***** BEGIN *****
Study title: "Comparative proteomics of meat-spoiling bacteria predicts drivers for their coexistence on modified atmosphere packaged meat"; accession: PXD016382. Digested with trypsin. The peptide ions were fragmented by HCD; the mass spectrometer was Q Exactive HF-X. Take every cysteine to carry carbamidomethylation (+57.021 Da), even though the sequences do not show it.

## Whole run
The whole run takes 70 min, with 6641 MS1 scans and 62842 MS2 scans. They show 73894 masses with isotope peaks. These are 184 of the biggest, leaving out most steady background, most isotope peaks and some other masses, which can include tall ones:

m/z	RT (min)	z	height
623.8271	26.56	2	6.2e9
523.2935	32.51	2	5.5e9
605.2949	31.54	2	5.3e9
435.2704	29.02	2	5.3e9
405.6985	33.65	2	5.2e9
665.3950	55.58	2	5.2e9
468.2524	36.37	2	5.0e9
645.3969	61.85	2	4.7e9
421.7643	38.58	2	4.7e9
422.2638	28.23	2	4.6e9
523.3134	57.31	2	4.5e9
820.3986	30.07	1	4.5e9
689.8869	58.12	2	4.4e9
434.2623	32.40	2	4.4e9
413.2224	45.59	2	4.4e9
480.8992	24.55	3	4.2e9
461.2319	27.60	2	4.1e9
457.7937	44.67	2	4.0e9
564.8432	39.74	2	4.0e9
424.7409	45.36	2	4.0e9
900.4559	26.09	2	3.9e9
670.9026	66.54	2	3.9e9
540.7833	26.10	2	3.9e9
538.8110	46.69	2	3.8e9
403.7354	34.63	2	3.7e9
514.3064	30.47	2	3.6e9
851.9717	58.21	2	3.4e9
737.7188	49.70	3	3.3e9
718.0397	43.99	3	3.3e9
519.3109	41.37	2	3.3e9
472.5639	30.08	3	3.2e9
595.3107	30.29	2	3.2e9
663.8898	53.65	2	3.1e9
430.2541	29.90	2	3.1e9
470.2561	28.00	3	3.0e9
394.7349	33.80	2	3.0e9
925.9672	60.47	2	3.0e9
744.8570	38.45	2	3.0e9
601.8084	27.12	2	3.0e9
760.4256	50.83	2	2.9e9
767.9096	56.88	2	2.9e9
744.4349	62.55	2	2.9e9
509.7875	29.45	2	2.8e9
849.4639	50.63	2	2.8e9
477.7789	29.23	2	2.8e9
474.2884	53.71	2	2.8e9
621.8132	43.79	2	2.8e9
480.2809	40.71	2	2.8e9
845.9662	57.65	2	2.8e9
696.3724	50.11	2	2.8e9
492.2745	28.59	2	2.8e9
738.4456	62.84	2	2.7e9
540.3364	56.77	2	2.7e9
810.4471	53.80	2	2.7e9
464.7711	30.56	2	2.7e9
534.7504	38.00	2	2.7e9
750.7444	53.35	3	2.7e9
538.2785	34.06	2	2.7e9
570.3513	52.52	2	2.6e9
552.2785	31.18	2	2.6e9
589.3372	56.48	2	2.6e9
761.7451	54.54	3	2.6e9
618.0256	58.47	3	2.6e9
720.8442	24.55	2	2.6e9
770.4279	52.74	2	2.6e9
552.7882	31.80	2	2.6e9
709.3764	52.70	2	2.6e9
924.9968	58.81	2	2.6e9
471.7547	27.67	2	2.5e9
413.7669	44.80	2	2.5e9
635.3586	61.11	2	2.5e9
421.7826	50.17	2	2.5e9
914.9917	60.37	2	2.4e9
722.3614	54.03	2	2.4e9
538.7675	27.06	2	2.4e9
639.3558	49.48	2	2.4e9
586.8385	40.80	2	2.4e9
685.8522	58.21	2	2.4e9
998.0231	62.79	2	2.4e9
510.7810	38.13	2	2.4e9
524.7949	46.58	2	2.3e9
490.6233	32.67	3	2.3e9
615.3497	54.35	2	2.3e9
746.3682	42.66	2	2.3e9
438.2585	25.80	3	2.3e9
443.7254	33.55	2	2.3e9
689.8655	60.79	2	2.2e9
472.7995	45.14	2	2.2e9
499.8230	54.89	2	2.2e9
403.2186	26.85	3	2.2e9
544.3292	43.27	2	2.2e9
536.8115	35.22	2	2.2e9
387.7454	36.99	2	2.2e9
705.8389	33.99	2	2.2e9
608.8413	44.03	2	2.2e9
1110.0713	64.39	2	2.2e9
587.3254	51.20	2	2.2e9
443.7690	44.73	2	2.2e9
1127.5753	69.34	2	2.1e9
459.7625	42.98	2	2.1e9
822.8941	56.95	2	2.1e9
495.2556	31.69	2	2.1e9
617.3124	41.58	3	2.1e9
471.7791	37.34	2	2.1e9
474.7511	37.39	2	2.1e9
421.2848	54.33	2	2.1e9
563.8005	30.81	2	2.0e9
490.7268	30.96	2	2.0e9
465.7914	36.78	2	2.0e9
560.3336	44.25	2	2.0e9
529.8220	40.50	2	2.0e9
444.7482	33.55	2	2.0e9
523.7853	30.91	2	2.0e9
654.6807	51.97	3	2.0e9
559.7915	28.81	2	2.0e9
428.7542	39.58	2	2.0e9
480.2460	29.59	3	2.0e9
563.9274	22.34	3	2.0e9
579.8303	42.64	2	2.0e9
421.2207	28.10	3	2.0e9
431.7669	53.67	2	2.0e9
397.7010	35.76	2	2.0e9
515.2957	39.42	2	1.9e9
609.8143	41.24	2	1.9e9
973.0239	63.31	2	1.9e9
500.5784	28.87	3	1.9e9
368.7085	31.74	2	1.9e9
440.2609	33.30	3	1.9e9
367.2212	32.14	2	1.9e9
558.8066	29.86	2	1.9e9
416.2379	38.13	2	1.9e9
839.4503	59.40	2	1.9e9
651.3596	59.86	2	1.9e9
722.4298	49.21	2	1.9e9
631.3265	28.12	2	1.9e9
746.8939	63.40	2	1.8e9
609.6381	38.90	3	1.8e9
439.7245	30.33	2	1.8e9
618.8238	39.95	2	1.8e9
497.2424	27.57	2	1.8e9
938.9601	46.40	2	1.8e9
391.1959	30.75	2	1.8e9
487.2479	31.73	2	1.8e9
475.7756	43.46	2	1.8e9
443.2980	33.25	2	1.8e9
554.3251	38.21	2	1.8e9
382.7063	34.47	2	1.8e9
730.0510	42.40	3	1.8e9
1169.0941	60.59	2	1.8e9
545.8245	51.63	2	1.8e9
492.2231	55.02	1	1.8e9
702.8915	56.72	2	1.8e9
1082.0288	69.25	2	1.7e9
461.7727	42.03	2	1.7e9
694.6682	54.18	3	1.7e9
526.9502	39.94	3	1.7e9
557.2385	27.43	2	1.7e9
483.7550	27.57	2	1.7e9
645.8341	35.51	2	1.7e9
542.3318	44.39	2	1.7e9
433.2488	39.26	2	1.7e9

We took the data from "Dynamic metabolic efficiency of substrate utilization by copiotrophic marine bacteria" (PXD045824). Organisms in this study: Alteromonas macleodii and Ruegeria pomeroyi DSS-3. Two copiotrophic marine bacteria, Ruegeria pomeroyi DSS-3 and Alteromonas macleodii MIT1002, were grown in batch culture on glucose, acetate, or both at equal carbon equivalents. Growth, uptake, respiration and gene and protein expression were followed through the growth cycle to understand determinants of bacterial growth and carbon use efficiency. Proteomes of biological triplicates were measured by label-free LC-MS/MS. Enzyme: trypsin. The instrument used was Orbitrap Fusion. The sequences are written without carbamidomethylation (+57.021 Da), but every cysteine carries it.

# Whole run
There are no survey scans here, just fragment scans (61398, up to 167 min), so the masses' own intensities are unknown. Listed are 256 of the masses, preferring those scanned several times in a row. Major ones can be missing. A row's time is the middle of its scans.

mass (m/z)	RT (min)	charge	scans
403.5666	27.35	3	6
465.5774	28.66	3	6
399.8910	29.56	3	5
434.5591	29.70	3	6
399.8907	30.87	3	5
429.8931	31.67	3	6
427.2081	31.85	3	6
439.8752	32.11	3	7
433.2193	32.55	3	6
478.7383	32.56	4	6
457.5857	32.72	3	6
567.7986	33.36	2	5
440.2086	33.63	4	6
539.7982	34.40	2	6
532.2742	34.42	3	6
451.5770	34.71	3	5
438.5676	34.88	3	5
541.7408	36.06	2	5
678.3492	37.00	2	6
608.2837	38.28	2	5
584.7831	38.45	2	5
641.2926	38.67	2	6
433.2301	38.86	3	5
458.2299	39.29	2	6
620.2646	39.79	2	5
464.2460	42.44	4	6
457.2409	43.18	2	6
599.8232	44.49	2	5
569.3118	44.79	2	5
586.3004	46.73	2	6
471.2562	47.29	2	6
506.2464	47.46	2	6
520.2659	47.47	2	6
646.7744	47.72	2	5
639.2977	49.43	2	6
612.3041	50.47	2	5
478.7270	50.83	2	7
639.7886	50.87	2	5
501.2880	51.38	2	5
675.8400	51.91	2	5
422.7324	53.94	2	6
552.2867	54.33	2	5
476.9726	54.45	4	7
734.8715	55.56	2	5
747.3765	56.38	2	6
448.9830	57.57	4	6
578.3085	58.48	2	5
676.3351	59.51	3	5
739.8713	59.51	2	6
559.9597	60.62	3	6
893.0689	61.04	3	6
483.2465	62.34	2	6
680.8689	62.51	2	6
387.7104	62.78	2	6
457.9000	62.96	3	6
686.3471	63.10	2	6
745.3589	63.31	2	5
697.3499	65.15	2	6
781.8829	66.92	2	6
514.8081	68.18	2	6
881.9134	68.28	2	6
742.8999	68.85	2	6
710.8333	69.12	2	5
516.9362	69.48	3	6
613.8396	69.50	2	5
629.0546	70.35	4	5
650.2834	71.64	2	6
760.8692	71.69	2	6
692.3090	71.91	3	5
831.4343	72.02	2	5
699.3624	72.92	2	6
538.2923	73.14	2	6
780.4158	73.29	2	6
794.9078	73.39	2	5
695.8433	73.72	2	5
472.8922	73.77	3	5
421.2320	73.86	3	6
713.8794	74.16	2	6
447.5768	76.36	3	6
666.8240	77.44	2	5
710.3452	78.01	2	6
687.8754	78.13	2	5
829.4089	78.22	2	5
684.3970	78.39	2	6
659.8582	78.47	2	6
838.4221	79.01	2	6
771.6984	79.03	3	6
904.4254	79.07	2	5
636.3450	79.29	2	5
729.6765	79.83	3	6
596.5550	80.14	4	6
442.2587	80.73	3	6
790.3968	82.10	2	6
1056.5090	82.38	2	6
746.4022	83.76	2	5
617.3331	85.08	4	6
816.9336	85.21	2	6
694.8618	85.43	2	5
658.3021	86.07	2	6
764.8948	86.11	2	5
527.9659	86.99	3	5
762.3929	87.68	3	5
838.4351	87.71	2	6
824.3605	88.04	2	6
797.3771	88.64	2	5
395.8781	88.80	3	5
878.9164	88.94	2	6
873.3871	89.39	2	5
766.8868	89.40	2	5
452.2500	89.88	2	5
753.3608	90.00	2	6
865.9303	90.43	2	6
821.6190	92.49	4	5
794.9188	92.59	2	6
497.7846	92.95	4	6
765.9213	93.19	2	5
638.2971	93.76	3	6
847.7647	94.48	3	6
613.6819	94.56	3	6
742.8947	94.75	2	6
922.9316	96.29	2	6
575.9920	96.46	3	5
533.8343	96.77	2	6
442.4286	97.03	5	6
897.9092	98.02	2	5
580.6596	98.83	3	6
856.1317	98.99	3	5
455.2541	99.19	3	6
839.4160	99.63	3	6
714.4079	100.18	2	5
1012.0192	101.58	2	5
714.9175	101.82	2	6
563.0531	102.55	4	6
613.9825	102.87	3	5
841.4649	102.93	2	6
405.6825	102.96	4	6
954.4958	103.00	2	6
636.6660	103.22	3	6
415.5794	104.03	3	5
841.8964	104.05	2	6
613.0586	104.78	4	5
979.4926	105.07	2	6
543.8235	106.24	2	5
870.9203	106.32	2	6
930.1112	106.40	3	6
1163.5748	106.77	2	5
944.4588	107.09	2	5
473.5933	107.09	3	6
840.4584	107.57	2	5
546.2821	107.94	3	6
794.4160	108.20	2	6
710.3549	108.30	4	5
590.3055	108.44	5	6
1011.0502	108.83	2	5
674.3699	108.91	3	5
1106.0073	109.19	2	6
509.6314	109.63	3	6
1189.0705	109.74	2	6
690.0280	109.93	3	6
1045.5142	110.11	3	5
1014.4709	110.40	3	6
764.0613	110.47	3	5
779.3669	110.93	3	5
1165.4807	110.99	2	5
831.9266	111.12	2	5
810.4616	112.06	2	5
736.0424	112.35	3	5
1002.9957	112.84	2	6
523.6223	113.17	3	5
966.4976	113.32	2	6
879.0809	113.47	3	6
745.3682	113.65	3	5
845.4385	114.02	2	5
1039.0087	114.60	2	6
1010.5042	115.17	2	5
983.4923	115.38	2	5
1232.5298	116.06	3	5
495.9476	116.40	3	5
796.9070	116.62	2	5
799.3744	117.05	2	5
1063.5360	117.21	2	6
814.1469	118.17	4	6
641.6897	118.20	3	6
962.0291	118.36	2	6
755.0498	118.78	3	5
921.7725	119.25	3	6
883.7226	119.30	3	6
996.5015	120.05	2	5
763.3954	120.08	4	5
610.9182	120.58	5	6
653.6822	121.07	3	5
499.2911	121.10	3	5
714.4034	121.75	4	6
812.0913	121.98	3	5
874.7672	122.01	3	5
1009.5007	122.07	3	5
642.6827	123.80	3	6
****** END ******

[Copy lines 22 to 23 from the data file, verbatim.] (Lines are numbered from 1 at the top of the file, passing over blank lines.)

457.7937	44.67	2	4.0e9
564.8432	39.74	2	4.0e9